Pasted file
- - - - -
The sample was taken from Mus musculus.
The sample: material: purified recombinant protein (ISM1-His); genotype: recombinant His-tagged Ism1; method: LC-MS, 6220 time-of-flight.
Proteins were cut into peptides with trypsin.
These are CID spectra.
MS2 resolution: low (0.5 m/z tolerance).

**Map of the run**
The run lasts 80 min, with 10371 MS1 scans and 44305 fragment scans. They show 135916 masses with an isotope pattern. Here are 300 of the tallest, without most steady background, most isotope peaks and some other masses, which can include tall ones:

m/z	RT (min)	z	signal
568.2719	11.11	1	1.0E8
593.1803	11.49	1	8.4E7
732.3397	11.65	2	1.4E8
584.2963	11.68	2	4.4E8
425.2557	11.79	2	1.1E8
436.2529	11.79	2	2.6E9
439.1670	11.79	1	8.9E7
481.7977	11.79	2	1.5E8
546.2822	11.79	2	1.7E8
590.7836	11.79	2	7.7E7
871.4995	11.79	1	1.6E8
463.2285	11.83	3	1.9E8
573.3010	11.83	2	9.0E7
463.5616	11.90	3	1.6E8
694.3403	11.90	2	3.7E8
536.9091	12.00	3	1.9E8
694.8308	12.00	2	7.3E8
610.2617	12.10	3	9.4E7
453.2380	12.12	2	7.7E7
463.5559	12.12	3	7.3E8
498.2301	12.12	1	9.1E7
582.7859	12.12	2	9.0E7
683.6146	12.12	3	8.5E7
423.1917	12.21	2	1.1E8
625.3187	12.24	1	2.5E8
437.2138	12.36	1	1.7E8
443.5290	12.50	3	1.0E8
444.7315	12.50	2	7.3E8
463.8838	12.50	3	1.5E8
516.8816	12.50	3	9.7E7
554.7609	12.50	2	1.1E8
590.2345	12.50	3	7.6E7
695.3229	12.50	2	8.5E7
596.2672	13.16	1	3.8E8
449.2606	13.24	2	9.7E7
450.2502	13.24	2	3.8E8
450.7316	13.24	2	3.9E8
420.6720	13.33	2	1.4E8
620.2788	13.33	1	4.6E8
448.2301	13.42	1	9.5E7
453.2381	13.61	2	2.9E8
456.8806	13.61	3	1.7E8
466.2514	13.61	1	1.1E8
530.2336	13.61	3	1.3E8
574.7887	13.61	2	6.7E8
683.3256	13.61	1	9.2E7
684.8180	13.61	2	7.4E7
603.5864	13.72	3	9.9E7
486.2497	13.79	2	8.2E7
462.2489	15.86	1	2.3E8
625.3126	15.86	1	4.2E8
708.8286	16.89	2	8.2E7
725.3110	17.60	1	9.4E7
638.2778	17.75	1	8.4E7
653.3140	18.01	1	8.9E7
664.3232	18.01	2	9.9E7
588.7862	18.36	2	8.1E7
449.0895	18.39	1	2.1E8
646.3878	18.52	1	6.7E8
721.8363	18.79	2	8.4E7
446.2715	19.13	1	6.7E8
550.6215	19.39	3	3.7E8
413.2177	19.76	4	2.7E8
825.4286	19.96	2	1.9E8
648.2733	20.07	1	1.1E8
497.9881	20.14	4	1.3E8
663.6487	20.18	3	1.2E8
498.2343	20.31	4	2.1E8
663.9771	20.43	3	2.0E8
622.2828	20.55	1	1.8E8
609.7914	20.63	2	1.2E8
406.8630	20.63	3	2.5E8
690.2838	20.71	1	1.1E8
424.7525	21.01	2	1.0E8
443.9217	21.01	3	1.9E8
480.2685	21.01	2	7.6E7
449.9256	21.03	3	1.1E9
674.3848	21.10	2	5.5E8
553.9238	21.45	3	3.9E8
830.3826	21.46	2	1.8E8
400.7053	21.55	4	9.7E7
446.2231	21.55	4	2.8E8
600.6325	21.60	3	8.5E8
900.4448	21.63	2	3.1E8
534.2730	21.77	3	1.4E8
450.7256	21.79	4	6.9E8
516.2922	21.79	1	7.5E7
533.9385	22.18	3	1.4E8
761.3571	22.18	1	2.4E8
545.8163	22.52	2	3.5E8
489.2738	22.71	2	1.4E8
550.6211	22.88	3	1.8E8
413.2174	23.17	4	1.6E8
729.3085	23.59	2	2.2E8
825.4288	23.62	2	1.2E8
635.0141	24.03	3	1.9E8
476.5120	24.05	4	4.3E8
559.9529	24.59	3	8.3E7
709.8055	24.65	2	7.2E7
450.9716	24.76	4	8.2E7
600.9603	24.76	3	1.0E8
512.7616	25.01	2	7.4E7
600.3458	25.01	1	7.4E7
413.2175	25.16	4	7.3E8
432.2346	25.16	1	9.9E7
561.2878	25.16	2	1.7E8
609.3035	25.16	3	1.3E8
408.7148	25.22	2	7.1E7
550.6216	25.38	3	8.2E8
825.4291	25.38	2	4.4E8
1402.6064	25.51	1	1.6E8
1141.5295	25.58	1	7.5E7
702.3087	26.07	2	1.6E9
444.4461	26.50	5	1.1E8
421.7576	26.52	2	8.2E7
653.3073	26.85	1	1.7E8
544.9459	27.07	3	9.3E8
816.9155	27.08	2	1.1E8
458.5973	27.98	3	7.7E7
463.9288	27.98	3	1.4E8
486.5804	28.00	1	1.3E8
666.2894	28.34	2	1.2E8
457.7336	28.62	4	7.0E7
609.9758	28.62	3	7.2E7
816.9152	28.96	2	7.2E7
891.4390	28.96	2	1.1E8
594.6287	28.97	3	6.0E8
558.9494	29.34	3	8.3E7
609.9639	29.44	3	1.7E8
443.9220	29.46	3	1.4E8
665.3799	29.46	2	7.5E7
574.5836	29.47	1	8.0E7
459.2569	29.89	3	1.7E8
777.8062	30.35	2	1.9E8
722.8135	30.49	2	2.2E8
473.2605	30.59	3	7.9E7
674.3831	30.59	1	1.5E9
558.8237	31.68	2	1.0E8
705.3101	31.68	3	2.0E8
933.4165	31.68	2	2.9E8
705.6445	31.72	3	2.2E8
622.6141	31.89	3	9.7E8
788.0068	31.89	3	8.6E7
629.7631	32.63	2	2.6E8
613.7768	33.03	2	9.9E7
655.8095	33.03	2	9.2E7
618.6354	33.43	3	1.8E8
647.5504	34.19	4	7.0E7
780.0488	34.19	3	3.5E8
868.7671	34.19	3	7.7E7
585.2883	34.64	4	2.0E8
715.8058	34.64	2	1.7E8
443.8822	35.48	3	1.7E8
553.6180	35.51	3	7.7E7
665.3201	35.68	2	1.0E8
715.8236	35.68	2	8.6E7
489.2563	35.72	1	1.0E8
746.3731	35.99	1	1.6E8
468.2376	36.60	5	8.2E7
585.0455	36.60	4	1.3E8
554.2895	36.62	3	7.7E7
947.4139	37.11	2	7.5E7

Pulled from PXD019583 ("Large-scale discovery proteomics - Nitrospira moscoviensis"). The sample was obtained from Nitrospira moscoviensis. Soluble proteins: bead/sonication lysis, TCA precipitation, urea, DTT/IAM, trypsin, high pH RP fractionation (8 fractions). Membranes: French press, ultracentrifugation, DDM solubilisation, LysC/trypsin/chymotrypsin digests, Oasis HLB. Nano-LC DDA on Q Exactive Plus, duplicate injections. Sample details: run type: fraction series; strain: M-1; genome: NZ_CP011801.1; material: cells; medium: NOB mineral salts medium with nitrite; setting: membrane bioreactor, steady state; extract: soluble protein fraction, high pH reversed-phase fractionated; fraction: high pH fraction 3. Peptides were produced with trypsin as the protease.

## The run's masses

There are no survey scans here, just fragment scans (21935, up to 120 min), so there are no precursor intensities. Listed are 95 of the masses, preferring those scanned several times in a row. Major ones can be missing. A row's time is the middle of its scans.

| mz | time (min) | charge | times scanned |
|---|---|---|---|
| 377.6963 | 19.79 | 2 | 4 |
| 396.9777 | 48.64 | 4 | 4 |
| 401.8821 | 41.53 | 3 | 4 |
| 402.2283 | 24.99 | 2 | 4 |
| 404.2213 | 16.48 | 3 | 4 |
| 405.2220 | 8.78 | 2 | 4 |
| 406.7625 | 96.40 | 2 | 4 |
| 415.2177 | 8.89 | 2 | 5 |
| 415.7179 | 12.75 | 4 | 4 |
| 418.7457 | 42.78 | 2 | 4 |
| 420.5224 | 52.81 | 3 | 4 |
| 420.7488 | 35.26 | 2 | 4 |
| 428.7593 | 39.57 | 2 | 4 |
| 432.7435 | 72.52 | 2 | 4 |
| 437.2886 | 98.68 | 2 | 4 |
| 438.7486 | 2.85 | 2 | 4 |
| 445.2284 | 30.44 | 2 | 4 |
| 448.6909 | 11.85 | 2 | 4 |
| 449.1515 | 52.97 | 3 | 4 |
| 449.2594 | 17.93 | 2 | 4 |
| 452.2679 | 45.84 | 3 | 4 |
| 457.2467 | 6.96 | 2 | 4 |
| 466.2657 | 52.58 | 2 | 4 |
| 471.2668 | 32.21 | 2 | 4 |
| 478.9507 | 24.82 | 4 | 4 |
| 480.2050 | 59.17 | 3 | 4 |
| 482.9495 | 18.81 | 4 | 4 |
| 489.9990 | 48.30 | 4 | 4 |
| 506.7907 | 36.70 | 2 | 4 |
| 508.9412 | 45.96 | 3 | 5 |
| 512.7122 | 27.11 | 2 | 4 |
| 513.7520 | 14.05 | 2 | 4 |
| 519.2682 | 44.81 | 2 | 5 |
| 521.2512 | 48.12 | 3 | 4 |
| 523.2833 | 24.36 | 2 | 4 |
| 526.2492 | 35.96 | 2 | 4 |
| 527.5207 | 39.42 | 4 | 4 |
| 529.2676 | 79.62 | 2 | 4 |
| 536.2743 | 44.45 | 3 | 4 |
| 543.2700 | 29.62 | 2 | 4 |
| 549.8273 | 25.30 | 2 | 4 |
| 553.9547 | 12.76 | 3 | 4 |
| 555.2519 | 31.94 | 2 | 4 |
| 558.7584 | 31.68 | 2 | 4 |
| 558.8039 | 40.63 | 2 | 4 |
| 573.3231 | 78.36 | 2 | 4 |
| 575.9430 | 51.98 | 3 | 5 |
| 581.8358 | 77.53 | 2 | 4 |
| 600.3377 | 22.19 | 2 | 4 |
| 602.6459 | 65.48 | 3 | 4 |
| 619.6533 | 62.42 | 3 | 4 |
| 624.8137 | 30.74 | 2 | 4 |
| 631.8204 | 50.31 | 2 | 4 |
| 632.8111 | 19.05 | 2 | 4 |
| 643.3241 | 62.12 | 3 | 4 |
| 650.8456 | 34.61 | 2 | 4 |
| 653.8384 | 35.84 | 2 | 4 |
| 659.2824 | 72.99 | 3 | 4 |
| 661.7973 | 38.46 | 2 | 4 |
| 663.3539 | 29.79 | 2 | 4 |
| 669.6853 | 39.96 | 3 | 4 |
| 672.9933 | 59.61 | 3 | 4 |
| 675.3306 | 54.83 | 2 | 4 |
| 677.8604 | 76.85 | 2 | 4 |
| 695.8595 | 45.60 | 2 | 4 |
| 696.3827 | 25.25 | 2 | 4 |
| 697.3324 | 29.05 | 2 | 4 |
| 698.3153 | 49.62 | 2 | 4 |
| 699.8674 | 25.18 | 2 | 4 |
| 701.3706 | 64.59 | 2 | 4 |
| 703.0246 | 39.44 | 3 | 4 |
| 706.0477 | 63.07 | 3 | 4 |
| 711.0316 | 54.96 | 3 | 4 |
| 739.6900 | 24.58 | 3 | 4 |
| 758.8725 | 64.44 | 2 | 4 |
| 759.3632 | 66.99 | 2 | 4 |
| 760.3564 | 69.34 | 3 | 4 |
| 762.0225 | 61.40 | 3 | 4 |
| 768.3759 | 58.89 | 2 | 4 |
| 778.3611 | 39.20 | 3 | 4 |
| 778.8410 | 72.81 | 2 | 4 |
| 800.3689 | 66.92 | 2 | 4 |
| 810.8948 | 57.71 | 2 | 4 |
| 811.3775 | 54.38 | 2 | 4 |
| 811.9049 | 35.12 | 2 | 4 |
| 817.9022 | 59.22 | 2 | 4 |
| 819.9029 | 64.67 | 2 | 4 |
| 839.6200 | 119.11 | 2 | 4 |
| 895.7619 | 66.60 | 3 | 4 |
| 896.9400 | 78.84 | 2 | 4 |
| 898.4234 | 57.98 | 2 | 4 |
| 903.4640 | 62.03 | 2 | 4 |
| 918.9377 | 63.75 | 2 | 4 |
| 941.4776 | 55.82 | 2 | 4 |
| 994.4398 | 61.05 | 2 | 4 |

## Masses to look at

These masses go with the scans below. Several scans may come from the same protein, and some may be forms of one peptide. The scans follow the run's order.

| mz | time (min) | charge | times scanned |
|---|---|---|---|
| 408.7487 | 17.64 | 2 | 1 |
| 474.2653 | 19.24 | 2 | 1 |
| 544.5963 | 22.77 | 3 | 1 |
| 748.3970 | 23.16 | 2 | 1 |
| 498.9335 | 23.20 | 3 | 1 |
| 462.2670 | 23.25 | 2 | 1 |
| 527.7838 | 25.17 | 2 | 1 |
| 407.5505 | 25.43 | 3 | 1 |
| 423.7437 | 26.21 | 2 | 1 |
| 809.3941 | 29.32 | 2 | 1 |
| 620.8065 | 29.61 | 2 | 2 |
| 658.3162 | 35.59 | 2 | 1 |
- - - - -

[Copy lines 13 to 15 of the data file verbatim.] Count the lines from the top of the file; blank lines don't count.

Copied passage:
425.2557	11.79	2	1.1E8
436.2529	11.79	2	2.6E9
439.1670	11.79	1	8.9E7